The very polarized views people have about identity politics have been on my mind recently. I have had several conversations about Jordan Peterson, exchanged emails about the nature of race and gender, and taught my Chinese students about feminism. Most recently, a post in our new series, Women in Philosophy, attracted a lot of attention from members who felt that the topic it discussed was an example of identity politics run amok and an attack on academic freedom. This has all reminded me of the stark opposition between the two sides: one says that true equality will never happen without addressing the factors that produce unequal treatment along lines of gender, race, and similar identities; the other that to move in that direction is a move towards totalitarianism.
It is impossible to adequately address the debate here, but I may be able to address one small piece. A common claim of identity politics’ opponents is that advocates are trying to silence debate (e.g. the meme that “social justice warriors” are “liberal snowflakes”). It seems to me that this claim mistakes the contribution identity politics makes to discussion for an attempt to end discussion. It is quite consistent to hold that someone has is allowed to say something but still criticize them if it is wrong or dangerous. Similarly, if one can cite evidence that certain words, behaviors, or practices cause harm, it is not antithetical to freedom to tell people that they should seek better ones. Asking for one to put care into their words, and criticizing those who don’t, is not the same as preventing one from using their words. The debate won’t be over any time soon, but here are some pieces—articulating multiple positions—to help us understand the various sides of this issue.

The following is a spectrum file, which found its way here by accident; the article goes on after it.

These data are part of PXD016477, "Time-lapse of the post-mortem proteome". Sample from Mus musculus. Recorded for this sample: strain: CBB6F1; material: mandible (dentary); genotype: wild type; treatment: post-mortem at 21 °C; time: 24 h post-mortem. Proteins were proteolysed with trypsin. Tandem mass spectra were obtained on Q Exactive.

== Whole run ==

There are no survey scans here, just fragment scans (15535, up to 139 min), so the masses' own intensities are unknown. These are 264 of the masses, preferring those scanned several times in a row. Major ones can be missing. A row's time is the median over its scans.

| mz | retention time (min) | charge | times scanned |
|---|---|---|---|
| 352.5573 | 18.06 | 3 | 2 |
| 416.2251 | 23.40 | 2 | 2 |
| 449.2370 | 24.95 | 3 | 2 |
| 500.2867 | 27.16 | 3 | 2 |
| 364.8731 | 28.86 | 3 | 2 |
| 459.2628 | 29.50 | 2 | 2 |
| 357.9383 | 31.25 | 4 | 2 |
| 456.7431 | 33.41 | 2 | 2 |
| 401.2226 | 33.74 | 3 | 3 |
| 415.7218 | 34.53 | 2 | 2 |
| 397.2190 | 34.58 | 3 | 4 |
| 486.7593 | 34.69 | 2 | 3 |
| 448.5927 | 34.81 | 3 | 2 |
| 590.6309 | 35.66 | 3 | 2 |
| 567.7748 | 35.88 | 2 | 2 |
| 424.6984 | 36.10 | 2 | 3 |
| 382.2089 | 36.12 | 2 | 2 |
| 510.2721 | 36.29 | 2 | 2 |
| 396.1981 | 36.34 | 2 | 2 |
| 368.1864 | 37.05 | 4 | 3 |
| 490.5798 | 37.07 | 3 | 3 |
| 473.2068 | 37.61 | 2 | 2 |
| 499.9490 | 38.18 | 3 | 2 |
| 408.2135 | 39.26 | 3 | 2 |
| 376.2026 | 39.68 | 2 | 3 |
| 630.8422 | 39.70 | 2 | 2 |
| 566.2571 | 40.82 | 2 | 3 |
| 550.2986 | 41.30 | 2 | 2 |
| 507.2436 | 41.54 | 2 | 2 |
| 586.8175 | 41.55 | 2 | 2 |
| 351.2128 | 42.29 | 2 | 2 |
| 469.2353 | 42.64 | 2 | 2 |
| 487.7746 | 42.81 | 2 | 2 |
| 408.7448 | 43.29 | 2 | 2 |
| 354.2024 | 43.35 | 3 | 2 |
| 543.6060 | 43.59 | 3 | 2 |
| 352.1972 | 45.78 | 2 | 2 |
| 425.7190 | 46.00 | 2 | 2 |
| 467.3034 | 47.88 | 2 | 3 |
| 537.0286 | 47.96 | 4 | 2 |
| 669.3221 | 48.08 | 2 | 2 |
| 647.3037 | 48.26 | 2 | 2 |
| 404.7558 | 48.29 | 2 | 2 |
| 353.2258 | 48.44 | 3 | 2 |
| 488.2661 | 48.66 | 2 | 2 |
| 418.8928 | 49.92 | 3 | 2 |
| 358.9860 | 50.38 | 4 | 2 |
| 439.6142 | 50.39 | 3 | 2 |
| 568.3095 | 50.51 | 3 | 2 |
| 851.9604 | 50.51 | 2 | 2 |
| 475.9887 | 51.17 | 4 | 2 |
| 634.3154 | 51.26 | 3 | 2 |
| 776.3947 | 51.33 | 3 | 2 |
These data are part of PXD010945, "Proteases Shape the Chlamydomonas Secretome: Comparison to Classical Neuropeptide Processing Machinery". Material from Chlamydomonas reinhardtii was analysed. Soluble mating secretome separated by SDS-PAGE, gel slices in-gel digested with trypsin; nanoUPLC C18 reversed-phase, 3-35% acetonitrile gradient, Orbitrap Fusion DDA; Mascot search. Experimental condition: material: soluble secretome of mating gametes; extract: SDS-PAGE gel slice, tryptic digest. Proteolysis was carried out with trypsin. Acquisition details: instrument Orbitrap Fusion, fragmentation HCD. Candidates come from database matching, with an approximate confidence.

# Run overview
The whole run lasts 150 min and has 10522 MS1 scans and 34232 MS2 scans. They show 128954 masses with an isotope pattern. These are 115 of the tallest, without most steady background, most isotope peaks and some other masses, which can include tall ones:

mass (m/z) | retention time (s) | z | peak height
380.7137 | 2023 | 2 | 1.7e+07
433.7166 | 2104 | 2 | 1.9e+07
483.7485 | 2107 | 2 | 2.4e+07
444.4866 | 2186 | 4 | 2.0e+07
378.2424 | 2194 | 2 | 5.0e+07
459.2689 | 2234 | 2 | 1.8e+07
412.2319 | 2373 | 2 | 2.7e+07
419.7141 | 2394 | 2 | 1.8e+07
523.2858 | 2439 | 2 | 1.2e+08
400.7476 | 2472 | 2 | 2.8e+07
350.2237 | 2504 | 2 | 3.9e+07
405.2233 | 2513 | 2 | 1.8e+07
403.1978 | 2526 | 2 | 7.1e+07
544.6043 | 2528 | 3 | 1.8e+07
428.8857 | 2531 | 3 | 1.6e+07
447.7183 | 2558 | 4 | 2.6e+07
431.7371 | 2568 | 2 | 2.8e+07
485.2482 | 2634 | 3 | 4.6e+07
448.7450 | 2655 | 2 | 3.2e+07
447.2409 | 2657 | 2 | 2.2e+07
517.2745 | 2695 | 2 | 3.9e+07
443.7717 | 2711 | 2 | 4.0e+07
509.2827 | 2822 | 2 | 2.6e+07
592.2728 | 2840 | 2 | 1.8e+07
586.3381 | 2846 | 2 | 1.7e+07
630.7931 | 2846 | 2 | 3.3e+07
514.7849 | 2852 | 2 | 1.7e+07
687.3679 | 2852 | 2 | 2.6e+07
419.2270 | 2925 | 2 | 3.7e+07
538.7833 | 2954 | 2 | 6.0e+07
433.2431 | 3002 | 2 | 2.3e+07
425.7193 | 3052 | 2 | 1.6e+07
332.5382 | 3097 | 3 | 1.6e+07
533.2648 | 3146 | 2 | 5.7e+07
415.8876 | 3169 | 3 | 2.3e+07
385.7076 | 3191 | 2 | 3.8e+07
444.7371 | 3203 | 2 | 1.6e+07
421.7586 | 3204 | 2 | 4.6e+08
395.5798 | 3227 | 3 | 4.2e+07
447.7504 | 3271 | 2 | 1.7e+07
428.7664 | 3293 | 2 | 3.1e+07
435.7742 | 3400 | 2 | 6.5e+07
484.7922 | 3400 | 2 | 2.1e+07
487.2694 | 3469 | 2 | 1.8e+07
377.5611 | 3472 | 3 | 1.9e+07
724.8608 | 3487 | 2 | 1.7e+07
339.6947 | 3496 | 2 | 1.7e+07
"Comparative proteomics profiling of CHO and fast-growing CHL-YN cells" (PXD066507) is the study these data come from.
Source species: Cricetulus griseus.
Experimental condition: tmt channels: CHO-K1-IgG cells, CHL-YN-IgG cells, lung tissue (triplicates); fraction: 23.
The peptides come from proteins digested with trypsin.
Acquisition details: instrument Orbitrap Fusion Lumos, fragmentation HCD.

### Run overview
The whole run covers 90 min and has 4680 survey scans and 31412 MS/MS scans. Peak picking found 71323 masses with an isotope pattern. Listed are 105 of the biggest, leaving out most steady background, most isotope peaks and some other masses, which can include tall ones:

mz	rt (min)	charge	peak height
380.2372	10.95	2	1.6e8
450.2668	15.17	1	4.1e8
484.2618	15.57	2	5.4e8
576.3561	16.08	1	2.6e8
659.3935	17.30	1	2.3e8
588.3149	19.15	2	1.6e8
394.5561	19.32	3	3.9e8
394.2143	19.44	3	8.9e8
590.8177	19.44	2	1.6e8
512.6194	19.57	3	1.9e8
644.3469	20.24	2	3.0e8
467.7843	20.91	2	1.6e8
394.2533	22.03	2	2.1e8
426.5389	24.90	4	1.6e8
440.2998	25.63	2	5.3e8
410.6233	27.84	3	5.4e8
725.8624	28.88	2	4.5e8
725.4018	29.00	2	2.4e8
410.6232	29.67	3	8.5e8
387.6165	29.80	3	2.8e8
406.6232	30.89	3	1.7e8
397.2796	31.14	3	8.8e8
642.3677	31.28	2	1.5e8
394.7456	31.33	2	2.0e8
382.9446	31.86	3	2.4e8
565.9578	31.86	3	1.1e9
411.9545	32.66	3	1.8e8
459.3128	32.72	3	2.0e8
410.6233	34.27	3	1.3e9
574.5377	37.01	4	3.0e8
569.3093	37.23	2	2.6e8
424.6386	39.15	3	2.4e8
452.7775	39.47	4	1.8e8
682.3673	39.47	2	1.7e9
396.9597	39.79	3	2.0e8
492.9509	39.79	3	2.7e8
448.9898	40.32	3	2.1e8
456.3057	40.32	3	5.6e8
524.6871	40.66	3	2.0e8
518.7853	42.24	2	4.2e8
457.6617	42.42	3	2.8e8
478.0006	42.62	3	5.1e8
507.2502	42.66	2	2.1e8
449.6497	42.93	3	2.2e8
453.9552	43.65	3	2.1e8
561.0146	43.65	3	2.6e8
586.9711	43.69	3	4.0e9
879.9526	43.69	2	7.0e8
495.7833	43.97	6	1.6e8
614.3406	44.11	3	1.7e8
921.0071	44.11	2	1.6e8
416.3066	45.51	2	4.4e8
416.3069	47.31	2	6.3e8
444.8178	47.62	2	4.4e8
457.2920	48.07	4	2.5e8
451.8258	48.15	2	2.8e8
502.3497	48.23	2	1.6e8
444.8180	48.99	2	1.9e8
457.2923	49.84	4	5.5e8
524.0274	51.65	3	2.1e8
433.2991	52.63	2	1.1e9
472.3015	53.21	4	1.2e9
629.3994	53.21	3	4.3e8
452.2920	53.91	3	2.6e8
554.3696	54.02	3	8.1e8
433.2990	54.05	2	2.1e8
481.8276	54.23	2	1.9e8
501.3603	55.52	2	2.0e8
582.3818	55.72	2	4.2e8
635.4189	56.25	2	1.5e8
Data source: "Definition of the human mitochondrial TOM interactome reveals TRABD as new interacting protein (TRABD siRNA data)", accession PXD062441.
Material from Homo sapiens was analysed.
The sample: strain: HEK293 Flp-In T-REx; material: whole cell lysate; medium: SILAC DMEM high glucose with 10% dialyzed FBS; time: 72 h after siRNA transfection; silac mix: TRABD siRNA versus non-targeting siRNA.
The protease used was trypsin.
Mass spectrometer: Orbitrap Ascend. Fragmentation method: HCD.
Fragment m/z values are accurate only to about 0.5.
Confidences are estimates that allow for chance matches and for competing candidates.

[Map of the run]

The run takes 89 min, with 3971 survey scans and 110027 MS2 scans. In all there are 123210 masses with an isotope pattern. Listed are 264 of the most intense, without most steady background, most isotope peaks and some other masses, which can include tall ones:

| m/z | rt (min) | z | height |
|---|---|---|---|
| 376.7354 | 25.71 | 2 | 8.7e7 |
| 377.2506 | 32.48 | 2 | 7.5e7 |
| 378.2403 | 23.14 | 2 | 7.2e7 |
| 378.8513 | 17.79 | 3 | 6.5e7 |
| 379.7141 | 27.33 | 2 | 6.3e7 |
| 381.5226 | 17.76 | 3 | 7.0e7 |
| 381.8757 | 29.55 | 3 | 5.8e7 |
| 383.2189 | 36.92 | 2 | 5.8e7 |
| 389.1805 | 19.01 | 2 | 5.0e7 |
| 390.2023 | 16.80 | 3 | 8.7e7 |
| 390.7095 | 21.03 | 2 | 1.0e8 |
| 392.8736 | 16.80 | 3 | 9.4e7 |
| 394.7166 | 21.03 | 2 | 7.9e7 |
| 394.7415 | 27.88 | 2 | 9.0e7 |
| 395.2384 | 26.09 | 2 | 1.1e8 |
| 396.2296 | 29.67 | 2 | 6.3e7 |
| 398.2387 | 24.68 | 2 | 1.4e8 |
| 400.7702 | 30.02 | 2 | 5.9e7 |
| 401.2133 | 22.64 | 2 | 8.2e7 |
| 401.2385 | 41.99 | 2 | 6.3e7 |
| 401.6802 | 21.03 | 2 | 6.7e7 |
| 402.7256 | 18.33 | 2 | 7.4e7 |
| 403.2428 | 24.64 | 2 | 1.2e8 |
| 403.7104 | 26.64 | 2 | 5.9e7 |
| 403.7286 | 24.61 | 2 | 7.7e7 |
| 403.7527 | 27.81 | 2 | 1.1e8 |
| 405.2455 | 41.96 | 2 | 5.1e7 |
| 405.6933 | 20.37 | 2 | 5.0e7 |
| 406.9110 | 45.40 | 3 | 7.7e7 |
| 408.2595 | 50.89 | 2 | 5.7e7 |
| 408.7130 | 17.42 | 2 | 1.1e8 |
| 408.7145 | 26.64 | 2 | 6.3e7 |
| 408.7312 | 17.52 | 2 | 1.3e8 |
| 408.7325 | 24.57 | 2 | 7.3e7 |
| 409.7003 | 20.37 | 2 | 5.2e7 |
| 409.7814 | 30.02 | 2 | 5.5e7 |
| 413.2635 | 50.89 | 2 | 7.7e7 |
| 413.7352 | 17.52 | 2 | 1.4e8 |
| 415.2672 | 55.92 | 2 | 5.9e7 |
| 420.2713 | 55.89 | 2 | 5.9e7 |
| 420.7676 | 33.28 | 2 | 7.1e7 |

- Paddy McQueen, “Post-identity politics and the social weightlessness of radical gender theory,” Thesis Eleven, June 2016.
- Laura Papish, “Promoting Black (Social) Identity”, Social Theory and Practice, January 2015
- Victor Wallis, “Intersectionality’s Binding Agent,” New Political Science, December 2015.
- James J Brittain, “Reading the (identity politics) market: Articulating the forest past the trees post-Trump,” Capital & Class, October 2017.
- Amanda Keddie, “‘We haven’t done enough for White working-class children’: issues of distributive justice and ethnic identity politics,” Race, Ethnicity, and Education, July 2015.
Note: With this post, the What Are You Reading column moves to a biweekly schedule for the rest of the Summer.
Have a suggestion for the What Are You Reading column? Contact us here.